make somebody's acquaintance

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Senior Member
I would like to ask you if I could tell somebody "It is my pleasure to make your acquaintance" if we both know that we will not meet again.
Thank you in advance.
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  • Cagey

    post mod (English Only / Latin)
    English - US
    I hope that you will get answers from a lot of different people on this. There probably are a lot of different opinions.

    I would say something like "I am pleased to have met you" or "It is nice to have met you." I wouldn't say "to have made your acquaintance", because I think of making an acquaintance as the beginning of an on-going relationship. As I said, I am not certain other people see it the same way.


    Senior Member
    UK English
    Hi Thankful, it's very formal but perfectly correct in my opinion, it's what I imagine people who meet at formal dinner parties in Victorian times would say, nobody except the most formal elite would say this in England in a serious sense.

    But regarding if you could do it, yes you could and it'd be correct, when to use it though, is a different story... :)
    If they say this when leaving, it'd be "to have made your...."


    Senior Member
    I agree with Cagey. An acquaintance is someone you know slightly, so to make someone's acquaintance suggests that you would see them occasionally in the future. I might "meet" the governor, but we have not become "acquainted."


    Senior Member
    UK English
    Hi WyomingSue, an acquaintance certainly means what you said it does, but this isn't a case of applying logic to the phrase to get meaning, it's an idiom, it's synonymous with "to meet someone" (difference in register, but not in semantic function), it's figurative.

    Here's a dictionary entry detailing it:
    (I'm) delighted to make your acquaintance.
    I am very glad to meet you.

    Tom: My name is Tom. I work in the advertising department.
    Mary: I'm Mary. I work in accounting. Delighted to make your acquaintance.
    Tom: Yeah. Good to meet you.
    Fred: Sue, this is Bob. He'll be working with us on the Wilson project.
    Sue: I'm delighted to make your acquaintance, Bob.
    Bob: My pleasure.
    Also discussed here on WR.

    Main Entry: meet
    Part of Speech: verb
    Definition: come together, convene

    Synonyms: appear, assemble, be introduced, be present, be presented, collect, congregate, converge, enter in, flock, foregather, gather, get to know, get together, join, make acquaintance, muster, open, rally, rendezvous, show, sit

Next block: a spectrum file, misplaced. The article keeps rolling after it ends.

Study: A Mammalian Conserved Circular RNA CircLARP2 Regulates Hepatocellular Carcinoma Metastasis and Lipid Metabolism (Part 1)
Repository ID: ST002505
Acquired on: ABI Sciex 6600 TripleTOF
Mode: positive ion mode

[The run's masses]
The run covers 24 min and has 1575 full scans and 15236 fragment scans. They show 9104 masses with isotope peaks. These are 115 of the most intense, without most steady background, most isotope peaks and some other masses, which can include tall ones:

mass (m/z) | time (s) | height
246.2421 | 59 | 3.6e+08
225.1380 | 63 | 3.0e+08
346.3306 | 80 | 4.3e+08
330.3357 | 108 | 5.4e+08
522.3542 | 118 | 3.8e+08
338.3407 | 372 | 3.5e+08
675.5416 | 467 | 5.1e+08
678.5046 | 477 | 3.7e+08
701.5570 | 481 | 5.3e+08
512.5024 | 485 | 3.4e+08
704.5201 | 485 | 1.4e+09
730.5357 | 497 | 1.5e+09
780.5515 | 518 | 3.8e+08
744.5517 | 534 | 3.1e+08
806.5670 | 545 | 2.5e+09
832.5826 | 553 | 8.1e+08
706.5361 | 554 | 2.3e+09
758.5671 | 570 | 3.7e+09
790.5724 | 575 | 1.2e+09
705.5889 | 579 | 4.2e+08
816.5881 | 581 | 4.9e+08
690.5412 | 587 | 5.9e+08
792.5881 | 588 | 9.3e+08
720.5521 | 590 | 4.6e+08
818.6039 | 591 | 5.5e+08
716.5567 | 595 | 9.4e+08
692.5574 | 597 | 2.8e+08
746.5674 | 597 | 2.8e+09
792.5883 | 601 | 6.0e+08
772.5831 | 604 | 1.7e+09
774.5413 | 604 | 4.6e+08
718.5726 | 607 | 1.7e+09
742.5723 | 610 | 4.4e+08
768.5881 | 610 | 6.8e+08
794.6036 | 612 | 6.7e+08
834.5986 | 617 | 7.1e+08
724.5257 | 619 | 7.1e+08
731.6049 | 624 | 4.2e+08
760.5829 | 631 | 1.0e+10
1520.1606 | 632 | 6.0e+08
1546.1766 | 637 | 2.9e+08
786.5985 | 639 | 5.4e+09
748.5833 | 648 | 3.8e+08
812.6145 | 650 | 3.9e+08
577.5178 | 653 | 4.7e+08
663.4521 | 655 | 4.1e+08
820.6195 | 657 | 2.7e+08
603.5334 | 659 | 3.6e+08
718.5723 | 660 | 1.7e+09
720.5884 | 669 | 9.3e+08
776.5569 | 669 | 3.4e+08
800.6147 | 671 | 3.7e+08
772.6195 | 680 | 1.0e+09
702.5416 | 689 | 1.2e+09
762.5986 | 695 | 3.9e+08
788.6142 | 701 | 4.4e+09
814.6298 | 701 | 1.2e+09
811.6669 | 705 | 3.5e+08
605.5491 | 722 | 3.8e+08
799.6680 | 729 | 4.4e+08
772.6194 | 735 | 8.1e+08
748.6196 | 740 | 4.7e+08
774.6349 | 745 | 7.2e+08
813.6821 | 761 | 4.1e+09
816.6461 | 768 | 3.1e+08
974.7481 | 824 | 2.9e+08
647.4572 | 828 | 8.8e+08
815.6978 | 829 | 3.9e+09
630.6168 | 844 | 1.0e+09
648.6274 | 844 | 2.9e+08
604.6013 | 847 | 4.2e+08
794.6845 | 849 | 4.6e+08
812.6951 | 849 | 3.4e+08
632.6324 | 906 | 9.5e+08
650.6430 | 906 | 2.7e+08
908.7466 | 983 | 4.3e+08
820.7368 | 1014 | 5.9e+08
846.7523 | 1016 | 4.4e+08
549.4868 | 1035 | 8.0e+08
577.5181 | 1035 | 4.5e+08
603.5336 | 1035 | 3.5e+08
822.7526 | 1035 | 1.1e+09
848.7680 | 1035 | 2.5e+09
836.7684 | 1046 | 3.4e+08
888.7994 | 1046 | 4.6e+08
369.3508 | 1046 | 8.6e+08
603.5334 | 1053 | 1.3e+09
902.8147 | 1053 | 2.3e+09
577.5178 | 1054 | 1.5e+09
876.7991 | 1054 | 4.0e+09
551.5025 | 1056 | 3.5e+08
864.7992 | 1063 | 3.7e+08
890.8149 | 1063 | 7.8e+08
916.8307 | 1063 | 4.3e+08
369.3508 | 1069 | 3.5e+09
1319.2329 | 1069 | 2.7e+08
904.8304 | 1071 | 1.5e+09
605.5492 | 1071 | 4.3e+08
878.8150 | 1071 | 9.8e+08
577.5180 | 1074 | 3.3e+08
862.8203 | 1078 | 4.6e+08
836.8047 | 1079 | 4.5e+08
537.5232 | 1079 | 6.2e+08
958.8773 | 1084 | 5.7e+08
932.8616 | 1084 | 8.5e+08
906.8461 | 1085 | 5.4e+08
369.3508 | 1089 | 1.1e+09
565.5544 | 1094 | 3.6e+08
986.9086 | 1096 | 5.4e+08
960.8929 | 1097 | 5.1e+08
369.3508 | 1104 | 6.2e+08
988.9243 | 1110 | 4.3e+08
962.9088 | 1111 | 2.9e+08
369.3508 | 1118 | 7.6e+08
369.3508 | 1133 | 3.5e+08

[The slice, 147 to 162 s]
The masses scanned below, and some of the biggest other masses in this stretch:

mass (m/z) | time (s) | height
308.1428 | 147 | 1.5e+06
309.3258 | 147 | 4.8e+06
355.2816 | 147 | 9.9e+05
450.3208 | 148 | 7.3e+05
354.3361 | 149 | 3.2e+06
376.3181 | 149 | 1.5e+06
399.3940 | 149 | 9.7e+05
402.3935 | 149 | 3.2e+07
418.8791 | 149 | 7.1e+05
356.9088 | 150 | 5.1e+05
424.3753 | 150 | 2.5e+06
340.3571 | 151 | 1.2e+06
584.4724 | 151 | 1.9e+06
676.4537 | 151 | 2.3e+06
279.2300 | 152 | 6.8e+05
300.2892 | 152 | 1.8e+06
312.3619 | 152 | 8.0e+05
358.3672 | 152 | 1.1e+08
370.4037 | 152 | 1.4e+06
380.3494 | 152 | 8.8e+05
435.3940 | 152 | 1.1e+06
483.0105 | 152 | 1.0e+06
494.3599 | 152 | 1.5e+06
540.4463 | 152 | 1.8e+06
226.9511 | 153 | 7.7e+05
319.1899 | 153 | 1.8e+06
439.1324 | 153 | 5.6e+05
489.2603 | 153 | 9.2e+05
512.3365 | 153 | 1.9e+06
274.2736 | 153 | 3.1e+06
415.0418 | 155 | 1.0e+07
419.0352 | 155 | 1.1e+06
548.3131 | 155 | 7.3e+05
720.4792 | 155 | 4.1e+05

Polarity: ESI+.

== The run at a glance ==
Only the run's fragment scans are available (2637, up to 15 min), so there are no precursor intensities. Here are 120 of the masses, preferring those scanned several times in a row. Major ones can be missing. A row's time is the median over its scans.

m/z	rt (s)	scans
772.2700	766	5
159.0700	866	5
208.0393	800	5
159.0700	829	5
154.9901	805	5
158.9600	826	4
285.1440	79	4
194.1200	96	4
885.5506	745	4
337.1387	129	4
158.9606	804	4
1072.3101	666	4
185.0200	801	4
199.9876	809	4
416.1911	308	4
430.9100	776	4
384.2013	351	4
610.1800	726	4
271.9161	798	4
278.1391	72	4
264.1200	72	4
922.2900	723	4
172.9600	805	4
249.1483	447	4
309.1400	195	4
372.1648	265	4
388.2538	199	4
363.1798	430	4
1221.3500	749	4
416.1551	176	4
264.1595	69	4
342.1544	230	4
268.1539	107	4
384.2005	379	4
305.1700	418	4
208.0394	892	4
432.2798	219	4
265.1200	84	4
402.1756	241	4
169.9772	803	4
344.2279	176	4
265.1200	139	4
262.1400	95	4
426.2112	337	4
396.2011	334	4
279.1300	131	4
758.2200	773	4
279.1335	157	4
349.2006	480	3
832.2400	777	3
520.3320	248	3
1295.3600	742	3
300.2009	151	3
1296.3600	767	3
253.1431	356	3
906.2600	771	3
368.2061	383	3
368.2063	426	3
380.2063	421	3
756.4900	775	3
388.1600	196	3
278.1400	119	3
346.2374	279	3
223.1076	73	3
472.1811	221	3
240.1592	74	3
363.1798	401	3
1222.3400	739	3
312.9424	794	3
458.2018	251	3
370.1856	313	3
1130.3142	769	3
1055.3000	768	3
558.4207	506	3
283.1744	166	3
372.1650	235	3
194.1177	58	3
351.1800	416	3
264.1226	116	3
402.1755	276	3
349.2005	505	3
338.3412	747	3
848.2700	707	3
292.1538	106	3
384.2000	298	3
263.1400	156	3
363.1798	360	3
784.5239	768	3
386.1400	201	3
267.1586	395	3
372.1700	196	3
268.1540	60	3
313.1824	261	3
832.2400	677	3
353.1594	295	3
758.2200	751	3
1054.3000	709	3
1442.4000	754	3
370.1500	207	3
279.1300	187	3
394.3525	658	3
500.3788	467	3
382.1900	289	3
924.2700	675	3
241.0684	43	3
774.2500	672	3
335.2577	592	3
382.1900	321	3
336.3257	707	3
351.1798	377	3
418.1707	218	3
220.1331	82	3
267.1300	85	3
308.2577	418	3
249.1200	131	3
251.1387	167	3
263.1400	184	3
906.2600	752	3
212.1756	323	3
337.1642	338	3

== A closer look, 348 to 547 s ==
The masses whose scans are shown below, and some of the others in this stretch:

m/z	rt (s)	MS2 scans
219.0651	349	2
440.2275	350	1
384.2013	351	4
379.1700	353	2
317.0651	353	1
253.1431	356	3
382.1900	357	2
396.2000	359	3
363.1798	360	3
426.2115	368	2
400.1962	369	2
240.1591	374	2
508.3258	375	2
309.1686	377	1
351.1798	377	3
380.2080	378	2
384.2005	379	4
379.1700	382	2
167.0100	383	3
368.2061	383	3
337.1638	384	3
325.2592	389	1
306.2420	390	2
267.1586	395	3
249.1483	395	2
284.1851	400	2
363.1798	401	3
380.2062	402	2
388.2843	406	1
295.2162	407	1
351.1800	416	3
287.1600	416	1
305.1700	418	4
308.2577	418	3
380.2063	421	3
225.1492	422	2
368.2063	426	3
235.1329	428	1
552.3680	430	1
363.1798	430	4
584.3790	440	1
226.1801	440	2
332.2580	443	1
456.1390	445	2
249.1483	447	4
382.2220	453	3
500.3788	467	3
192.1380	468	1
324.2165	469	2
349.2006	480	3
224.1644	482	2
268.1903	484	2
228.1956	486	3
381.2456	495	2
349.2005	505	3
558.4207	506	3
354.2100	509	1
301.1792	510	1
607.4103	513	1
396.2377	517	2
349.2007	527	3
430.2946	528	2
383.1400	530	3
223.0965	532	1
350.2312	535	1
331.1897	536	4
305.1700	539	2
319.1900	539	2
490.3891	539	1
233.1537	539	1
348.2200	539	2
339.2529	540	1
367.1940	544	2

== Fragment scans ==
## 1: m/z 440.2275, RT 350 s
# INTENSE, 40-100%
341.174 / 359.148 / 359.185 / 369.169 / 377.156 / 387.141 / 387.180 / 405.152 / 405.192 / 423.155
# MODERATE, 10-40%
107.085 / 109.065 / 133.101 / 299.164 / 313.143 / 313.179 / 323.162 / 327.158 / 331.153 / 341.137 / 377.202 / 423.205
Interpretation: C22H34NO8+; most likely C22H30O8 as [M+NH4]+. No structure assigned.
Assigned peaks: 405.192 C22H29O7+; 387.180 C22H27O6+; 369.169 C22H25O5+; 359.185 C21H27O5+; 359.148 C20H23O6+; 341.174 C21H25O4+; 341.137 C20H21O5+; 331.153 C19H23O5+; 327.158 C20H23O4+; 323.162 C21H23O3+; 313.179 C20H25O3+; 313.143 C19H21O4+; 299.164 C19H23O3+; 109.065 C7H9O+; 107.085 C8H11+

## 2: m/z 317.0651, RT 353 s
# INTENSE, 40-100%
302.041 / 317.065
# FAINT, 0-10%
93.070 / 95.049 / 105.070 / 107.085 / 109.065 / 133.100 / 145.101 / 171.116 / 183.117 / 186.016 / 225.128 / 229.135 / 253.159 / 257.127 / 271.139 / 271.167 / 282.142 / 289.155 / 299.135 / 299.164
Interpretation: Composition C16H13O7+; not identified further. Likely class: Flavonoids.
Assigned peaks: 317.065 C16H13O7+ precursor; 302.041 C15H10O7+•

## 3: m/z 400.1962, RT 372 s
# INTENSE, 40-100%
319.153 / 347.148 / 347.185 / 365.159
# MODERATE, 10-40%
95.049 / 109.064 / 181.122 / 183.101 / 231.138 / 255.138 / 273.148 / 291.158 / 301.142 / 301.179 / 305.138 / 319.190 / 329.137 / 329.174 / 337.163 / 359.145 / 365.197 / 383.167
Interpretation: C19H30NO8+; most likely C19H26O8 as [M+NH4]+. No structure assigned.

As for the people that might say it (very rare) I'm not 100% sure if they would make a distinction between thinking they will be seeing them again in the future, or if they know they won't, I personally think it became a crystalised expression and was(is) used as a declaration to say when you meet someone (regardless of future intention, it's just a formal statement). These types of things (i.e. what you say when being introduced to somebody for the first time) have the characteristic of becoming quite idiomatic.

    I don't think I've ever heard this in an American English context, I don't think I'd actually expect it, it just sounds too posh-British, excuse me if I am wrong and people over there do use it, I think it might be more BE related.

    [Edit]: I found this article listing comparisons of the Scouse dialect and the "Queen's English" next to it, which lists the "make acquaintance" expression.

    You can hear the accent by listening to many famous people: Wayne Rooney, John Lennon, Steven Gerrard or the comedian Jimmy Tarbuck. And here for you all to enjoy, are a quick list of Scouse words “ with a Queen's English " translation next to them:

    The Words Da Werds
    Ullo dur! Greetings! Pleased to make your acquaintance
    Bummin’ Begging
    Darrafact? Is that true?
    Binbagged To be asked to leave by your boy/girlfriend
    I'm not sure if that indicates a strictly British (old fashioned) usage though..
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    Senior Member
    USA, English
    I usually bow at the waist and say, "I'm pleased [or "delighted"] to have made your acquaintance."

    And the young lady would curtsy and reply, "My pleasure, I'm certain."

    Actually, the more likely scenario would be:

    Packard: "It's been nice meeting [talking with] you."

    Beautiful young lady: "Likewise."

    Note: This is starting to sound like a thread on etiquette and not one on language.


    Senior Member
    Thank you for your interesting replies. Well, in May I am sitting the english proficiency Cambridge CPE and I was just wondering if I could use this phrase in speaking so as to "impress" the examiner. My dictionary says:
    make somebody's acquaintance formal: to meet someone for the first time:
    I should be delighted to make Mrs McGough's acquaintance.
    At the hotel, I made the acquaintance of a young American actor.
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    Senior Member
    English UK
    I recommend against it, thankful. I think it would sound odd and pretentious in that context.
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